The Two-Headed Boy of Bengal was born in the village of Mundul Gait in Bengal in May of 1783 into a poor farming family. The newborn boys life was very nearly extinguished immediately after his delivery as a terrified midwife tried to destroy the infant by throwing him into a fire.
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Miraculously, despite being badly burned on his face and upper head, he managed to survive. His parents began to exhibit him in Calcutta, where he attracted a great deal of attention and earned the family a fair amount of money. While the large crowds gathered to see the Two-Headed Boy his parents took to covering the lad with a sheet and often kept him hidden, sometimes for hours at a time and often in darkness. As his fame spread across India, so did the calibre of his observers.
Several noblemen, civil servants and city officials arranged to showcase the boy in their own homes for both private gatherings and grand galas, treating their guests to up close examinations. One of these observers was a Colonel Pierce who described the encounter to the President of the Royal Society, Sir Joseph Banks and it was Sir Banks who later forwarded the account to the surgeon Everard Home.
The title ‘Two-Headed’ boy, may be a bit misleading as rather that two heads side by side, the boy actually had head one head on top of the other. When compared to the average child, both heads were of an appropriate size and development. The second head sat atop the main head inverted and simply ended in a neck-like stump. The second head seemed to, at times, function independently from the main head. When the boy cried or smiled the features of the second head did not always match.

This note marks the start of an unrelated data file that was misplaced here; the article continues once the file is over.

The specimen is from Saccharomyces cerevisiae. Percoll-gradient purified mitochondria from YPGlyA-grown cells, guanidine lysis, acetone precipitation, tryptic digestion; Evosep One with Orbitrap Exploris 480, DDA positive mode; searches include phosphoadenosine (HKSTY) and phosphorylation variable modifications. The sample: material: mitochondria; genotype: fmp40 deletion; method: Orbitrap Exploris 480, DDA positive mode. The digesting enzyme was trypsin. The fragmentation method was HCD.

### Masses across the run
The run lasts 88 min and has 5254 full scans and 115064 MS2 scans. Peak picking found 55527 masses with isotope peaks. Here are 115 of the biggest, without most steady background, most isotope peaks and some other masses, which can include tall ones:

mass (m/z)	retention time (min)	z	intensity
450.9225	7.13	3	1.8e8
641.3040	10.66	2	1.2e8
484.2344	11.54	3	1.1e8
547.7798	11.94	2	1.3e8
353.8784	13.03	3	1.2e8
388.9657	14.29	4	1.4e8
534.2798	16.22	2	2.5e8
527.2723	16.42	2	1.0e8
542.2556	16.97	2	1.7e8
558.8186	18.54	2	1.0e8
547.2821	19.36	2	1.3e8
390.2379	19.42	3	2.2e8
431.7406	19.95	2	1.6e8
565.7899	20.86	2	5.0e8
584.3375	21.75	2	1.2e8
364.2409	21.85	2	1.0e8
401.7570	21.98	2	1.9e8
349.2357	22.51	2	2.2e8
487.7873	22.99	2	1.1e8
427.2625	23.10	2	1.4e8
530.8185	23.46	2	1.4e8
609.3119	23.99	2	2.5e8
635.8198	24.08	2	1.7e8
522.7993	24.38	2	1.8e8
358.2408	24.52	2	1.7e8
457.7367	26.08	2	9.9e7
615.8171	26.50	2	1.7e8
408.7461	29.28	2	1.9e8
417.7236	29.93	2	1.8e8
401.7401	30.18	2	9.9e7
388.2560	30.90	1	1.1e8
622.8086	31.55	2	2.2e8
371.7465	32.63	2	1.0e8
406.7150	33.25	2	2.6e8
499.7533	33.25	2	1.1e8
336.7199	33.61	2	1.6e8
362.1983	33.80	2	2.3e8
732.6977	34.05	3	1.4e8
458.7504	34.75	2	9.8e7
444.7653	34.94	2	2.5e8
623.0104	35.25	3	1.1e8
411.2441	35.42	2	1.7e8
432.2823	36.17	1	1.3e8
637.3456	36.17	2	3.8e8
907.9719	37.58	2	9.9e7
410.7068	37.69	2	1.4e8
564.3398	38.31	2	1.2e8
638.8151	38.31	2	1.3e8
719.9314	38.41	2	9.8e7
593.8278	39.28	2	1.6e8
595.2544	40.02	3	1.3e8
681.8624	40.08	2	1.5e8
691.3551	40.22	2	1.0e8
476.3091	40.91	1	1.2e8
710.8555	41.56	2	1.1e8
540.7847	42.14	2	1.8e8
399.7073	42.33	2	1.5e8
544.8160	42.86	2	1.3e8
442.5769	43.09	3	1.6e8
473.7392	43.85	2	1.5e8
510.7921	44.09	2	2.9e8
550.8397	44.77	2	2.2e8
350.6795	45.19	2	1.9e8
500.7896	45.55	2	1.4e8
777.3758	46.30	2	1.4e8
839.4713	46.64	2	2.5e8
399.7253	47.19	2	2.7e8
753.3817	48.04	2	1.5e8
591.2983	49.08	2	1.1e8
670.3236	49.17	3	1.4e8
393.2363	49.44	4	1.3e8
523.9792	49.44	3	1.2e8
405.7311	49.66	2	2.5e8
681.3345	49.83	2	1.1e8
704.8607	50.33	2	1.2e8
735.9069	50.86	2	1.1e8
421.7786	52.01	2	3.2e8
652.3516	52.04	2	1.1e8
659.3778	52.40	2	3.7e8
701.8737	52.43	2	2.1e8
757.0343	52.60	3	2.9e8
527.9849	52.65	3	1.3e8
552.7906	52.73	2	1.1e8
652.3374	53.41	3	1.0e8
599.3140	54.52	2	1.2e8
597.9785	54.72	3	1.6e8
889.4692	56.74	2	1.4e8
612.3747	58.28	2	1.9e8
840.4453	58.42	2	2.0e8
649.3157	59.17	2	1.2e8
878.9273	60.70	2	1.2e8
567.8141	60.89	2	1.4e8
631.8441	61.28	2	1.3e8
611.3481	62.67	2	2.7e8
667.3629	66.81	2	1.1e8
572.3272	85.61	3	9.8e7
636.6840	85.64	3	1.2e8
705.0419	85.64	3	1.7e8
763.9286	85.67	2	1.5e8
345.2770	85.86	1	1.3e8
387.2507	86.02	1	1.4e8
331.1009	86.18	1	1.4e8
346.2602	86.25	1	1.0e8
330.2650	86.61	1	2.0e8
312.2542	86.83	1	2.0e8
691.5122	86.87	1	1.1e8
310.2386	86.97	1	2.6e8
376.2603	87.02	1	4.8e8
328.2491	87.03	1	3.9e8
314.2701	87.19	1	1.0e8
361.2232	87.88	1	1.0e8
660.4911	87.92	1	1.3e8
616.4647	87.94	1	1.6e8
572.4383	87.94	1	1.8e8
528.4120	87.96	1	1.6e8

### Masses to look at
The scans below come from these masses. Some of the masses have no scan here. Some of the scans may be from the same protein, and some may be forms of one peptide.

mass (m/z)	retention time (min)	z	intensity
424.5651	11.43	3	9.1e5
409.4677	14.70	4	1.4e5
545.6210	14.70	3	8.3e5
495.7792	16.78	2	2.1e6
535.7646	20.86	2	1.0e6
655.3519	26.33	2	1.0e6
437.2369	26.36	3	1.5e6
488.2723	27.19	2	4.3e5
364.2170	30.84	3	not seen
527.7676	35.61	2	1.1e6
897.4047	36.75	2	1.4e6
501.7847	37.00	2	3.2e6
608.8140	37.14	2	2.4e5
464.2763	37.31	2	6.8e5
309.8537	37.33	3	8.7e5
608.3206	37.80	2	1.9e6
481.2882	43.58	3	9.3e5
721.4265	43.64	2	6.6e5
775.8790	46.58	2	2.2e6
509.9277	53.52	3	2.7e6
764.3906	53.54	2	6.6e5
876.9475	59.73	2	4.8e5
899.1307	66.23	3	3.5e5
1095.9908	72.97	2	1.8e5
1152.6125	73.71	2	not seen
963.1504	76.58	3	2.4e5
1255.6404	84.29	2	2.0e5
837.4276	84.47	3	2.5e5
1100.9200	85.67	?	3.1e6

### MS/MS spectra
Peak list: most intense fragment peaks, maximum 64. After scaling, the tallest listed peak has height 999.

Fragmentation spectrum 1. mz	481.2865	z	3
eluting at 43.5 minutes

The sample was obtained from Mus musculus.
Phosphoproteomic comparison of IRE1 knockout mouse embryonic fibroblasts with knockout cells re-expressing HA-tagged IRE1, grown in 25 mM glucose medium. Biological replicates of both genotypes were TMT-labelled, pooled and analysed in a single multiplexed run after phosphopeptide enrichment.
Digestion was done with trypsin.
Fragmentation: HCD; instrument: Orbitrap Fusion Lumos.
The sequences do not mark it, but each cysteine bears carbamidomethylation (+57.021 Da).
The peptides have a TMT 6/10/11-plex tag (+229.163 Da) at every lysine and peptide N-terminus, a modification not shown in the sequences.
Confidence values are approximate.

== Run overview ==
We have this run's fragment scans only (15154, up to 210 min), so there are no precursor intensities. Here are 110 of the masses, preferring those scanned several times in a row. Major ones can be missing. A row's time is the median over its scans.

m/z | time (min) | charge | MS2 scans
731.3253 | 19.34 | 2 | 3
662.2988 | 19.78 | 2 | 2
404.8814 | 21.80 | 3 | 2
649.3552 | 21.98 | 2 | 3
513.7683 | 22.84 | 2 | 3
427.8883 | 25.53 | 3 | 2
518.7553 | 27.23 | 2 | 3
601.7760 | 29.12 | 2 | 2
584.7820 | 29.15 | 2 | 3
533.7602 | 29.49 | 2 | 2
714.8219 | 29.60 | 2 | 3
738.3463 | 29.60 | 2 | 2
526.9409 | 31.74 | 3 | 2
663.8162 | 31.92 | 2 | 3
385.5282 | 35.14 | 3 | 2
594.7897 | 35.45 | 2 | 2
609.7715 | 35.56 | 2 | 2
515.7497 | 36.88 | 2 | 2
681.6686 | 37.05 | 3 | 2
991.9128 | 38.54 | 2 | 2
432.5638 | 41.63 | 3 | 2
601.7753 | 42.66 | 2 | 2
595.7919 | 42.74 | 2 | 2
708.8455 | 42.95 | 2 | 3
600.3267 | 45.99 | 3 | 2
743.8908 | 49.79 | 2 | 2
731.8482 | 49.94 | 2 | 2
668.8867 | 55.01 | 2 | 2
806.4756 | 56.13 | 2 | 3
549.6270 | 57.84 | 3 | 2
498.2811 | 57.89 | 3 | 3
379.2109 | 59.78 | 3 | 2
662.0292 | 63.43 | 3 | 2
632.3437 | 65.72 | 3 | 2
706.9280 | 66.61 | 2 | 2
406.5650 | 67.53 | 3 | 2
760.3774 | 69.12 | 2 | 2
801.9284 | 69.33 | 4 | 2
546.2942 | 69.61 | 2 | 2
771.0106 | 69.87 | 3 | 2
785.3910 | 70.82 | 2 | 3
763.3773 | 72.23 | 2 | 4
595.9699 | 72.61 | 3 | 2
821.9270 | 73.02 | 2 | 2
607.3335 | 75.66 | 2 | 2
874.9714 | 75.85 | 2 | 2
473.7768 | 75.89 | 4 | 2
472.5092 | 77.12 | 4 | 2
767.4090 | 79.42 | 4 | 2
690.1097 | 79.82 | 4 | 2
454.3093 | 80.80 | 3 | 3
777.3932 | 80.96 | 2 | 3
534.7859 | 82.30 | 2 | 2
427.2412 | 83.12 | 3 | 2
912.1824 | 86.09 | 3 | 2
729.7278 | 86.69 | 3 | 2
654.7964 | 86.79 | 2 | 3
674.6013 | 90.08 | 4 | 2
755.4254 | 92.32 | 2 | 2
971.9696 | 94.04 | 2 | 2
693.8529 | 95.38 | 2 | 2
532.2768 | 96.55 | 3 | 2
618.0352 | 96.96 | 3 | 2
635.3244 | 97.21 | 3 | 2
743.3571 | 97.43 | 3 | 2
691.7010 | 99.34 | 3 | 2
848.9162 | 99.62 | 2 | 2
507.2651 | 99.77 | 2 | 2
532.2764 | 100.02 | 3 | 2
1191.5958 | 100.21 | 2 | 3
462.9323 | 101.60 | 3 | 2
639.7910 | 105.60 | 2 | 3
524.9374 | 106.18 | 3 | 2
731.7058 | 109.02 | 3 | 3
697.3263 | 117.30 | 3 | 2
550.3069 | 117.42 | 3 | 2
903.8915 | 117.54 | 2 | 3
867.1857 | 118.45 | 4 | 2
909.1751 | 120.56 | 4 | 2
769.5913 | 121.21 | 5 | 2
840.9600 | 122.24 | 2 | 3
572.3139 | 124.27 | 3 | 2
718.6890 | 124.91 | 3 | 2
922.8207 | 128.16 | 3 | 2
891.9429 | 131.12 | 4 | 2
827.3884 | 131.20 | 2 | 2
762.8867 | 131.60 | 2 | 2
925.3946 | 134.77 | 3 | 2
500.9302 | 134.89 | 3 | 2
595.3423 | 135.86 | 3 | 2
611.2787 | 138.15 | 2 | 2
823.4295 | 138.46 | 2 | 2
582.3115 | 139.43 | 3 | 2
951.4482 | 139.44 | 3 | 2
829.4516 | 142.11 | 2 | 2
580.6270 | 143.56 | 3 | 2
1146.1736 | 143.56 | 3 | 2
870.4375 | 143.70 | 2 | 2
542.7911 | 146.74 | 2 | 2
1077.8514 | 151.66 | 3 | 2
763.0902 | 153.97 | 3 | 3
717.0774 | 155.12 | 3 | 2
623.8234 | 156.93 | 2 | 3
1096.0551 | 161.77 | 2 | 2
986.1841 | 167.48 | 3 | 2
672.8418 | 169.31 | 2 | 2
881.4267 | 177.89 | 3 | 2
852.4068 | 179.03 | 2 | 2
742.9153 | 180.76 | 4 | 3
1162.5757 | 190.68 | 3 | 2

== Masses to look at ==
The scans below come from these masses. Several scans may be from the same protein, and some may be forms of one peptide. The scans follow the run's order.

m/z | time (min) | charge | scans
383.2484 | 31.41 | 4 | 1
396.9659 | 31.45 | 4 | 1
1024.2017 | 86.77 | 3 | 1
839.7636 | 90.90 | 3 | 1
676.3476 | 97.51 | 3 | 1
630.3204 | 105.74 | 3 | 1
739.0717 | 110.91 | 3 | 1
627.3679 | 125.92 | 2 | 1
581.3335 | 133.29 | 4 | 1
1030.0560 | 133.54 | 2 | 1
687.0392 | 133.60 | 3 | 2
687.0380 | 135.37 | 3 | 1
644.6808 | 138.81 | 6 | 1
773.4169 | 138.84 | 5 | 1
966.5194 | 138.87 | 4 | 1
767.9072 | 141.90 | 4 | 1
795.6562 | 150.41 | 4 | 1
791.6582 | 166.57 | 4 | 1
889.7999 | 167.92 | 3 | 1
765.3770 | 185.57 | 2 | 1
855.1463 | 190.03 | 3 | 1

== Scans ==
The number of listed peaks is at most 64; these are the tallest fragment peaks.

Yet, when the main head was fed, the second head would produce saliva.
While the main head was well formed the secondary head did posses some irregularities.The eyes and ears were underdeveloped, the tongue was small and the jaw malformed but both were capable of motion. When the Boy slept, the secondary head would often be observed alert and awake, eyes darting about.
Despite the attention the Boy of Bengal received, none of it was from the world of medicine, and the boy who seemed to suffer no serious ill effects in relation to his condition, died at the age of four from a cobra bite.
It was only then, after the boys unfortunate early death, that medical world was able to examine the case.
The boy was buried near the Boopnorain River, outside the city of Tumloch but the grave was soon robbed by Mr. Dent, a salt agent for the East India Company. He dissected the putrefied body himself and gave the skull to a Captain Buchanan of the East Indian Company. Buchanan brought the skull to England, where it ended up in the hands of his close friend, Everard Home.
When Mr. Dent had dissected the heads he discovered that the brains were separate and distinct. Each brain was also enveloped in its proper coverings and it appeared as though both brains received the nutrition required to sustain life and thought. The skull of the Boy of Bengal can still be seen at the Hunterian Museum of the Royal College of Surgeons of London.
The condition is today known as Craniopagus parasiticus and technically falls under the category of parasitic twins however many of the early naturalists have attempted to classify the Bengal case as a case of conjoined twins due to the signs of independent life given by the second head. Fewer than a dozen cases of this type of conjoined twin have been documented, and most infants with this condition are stillborn, or die shortly after birth.
By Paul Middleton, source: Ghosts, the paranormal, myths and legends